The Hierophant also points to generations of development within our cultures: that which lays the foundation for many of our innermost beliefs, even our own sense of what is obedient and what is not. He guides us with a well-christened belief system, one more likely established before our physical birth; for as we know, most societies must build these iconic systems over hundreds of years.
If being part of a group continues to create enriching experiences for you, then continue. But keep in mind that group synergy is not necessarily conscious oneness. Om consciousness and at-Onement with the whole of everything is not the energy of the Hierophant. Although group synergy is powerful, it’s not the same as conscious wholeness.
Group synergy, entrainment, or mass Law of Attraction all carry the idea of receiving and cultivating ideas in groups—the souls we have chosen to travel beside in this lifetime. Though we may also download many seeds of enlightenment that can only resonate with us individually, we must realize that many of our ideas and attitudes are ultimately shaped by those around us.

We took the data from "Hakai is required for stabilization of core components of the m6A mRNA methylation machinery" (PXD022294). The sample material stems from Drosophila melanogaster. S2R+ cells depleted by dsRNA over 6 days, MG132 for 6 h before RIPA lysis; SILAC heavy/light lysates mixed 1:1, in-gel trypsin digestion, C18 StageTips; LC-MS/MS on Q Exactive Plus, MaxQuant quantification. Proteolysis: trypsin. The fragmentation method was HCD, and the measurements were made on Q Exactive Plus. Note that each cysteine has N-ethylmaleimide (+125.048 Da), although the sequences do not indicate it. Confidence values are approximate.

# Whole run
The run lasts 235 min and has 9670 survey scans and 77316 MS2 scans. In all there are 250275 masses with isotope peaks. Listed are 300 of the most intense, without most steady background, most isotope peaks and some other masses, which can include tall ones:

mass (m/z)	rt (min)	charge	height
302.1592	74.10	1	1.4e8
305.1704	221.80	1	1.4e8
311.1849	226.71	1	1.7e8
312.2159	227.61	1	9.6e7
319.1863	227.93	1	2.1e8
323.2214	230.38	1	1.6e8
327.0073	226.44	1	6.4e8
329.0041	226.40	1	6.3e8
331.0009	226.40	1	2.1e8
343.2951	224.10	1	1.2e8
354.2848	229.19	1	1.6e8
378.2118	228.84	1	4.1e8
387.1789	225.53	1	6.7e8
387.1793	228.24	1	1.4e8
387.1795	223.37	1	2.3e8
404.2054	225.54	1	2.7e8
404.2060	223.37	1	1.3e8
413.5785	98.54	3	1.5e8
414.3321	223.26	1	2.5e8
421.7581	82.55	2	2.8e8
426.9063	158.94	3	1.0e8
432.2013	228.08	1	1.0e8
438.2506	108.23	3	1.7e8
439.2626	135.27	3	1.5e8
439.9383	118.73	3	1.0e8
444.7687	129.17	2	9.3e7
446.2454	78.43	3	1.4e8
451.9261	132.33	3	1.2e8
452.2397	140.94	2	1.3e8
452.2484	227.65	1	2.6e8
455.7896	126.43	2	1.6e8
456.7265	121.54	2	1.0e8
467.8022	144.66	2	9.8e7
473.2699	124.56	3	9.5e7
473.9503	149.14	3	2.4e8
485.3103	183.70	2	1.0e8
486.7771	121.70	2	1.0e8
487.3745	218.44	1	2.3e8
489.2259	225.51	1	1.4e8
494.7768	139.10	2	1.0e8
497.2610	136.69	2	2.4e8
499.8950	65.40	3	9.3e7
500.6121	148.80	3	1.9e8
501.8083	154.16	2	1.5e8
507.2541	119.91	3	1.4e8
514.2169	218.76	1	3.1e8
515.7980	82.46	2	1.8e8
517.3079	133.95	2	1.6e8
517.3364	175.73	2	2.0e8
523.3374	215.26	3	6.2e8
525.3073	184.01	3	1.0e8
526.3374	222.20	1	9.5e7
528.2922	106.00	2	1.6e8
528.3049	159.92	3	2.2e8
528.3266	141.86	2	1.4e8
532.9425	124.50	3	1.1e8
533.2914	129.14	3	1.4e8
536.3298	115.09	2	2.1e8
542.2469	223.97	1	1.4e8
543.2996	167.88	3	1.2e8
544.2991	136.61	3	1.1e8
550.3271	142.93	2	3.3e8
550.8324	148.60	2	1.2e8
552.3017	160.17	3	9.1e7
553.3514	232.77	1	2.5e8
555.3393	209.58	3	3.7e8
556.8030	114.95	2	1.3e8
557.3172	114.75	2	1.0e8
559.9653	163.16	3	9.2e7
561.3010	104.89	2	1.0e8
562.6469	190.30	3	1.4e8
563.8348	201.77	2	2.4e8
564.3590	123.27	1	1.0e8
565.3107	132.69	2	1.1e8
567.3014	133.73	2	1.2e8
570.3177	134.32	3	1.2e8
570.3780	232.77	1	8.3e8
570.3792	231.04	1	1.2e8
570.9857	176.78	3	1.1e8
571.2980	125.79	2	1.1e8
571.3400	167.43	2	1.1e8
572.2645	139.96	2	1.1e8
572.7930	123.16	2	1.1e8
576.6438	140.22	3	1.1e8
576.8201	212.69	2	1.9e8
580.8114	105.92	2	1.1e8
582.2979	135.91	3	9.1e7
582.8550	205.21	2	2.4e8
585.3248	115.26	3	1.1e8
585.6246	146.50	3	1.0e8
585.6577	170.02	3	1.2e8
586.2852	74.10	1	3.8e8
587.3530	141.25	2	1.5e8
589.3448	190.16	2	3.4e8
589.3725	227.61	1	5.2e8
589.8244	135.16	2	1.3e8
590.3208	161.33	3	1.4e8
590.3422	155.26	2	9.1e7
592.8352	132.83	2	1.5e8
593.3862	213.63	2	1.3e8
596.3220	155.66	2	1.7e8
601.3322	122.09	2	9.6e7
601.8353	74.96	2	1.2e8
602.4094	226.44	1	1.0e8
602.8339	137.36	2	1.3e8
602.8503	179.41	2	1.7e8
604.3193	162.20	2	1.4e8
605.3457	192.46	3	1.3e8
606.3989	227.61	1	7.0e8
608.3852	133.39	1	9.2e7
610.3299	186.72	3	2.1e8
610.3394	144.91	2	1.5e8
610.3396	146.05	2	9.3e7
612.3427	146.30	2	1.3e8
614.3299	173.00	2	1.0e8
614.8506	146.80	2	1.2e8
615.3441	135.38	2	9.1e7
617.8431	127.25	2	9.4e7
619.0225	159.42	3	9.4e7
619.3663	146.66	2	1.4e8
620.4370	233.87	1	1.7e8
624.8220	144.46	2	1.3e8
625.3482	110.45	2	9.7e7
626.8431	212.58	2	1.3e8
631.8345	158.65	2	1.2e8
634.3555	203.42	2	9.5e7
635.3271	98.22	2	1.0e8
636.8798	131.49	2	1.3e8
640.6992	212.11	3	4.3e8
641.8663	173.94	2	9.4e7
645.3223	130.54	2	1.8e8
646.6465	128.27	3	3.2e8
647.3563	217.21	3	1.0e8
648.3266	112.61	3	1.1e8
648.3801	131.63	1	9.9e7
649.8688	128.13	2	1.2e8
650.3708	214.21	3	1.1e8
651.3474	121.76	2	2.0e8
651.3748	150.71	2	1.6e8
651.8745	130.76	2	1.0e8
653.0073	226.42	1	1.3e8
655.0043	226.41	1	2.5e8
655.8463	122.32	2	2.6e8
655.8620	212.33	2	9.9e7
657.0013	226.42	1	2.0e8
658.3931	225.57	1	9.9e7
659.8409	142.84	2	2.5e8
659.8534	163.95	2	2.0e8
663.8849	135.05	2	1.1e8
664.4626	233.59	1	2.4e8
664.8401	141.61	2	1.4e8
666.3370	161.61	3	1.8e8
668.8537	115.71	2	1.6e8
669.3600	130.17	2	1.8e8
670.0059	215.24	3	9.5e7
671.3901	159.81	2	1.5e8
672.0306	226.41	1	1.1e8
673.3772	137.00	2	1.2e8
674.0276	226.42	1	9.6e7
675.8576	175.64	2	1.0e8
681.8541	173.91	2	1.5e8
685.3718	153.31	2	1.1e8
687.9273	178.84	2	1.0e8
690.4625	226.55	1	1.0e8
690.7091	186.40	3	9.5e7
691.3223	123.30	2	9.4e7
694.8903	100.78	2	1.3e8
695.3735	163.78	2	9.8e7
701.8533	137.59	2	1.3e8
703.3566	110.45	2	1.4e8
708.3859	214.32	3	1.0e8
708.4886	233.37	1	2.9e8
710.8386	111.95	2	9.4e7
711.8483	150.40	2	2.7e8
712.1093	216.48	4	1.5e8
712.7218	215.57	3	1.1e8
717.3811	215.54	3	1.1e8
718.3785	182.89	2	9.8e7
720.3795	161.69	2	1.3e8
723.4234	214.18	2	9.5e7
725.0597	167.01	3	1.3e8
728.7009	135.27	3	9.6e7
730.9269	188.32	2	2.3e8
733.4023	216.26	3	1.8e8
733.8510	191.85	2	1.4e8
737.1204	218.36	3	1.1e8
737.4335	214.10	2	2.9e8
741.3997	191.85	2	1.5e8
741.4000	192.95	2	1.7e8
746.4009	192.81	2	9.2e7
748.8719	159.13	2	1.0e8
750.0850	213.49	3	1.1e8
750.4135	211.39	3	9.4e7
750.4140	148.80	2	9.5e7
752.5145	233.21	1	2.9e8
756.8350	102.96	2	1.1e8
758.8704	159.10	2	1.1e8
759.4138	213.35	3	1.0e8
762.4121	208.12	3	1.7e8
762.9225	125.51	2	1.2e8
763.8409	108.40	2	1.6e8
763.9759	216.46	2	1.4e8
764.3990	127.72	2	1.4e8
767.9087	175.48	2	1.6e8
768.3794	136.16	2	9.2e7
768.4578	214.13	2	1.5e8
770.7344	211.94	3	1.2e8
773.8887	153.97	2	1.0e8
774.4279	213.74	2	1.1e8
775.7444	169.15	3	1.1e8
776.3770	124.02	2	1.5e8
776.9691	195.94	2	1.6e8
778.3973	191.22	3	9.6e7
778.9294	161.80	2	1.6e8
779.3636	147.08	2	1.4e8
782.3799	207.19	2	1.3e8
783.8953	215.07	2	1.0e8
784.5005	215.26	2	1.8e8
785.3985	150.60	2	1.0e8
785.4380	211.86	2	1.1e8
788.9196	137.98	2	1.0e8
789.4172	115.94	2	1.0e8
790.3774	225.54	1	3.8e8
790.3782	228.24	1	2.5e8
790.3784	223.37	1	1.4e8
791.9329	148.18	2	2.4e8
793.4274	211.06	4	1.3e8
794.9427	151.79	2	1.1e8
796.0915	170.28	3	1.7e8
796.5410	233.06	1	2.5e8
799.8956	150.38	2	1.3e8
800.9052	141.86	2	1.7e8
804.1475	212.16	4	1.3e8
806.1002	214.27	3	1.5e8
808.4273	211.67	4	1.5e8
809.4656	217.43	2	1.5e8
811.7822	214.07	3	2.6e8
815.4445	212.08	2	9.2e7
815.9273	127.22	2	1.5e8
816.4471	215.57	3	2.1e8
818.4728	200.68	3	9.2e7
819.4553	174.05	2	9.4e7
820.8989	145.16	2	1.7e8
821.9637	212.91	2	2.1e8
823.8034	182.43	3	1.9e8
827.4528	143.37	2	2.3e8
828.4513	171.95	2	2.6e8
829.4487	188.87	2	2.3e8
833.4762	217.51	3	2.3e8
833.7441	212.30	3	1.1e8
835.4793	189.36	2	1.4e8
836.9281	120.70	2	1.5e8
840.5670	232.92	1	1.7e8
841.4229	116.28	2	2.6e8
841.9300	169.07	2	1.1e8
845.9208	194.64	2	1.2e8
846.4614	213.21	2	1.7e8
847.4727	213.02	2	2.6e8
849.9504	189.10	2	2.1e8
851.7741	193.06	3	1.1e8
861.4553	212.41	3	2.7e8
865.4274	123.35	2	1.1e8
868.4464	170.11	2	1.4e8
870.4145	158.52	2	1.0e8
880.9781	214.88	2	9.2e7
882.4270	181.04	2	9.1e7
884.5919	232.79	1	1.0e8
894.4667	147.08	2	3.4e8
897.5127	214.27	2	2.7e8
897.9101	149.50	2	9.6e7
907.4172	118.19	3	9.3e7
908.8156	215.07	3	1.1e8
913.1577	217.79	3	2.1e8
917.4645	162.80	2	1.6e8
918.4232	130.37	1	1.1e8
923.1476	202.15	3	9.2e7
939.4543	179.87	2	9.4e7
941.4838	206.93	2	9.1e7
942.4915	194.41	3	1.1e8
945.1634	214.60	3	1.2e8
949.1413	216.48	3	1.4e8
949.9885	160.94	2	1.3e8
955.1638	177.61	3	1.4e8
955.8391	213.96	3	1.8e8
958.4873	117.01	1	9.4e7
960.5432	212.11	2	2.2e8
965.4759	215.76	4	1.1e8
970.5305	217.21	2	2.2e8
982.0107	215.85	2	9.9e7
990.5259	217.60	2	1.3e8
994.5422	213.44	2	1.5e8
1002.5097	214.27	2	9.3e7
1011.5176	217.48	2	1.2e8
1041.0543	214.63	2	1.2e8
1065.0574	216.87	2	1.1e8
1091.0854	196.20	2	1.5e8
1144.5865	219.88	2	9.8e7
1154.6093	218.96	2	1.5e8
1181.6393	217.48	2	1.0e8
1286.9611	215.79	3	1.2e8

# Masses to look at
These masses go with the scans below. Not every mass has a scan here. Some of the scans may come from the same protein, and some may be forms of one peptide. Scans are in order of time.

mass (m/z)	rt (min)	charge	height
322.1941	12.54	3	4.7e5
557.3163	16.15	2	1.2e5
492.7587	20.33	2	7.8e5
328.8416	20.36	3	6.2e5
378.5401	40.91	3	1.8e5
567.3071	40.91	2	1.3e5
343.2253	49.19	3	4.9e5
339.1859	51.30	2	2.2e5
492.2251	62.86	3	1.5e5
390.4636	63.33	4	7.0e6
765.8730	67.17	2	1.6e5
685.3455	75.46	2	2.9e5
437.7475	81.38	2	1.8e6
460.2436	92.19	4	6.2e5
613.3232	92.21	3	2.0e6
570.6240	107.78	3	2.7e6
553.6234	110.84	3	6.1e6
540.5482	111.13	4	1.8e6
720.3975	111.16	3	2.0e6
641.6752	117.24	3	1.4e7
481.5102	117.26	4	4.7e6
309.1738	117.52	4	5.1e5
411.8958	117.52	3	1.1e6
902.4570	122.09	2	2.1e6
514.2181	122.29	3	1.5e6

In a work setting, the Hierophant leads us on an exploration of company rules, structure, and executive order. The establishment exists to preserve the service offered. If the executive level is a healthy one, its regulations will trickle down to the worker bee skill level and the final product(s) offered. From a employment standpoint, if we want to be part of the team, we must first learn to play by the rules, because the rules are in place to support our skill set. On the other hand, if you know someone has broken a company rule for a good, even right, reason—it may be time to reevaluate the validity of the company rules, how they support its entire structure, and whether or not they continue to be valid.
Learning the rules and conventions of a system doesn’t mean you have to be a slave to them. Ultimately the rules must change, and they exist to support your development as long as they work. When you master the rules, you are no longer enslaved by the rules. They become second nature, to protect and produce, until it’s time for new ones.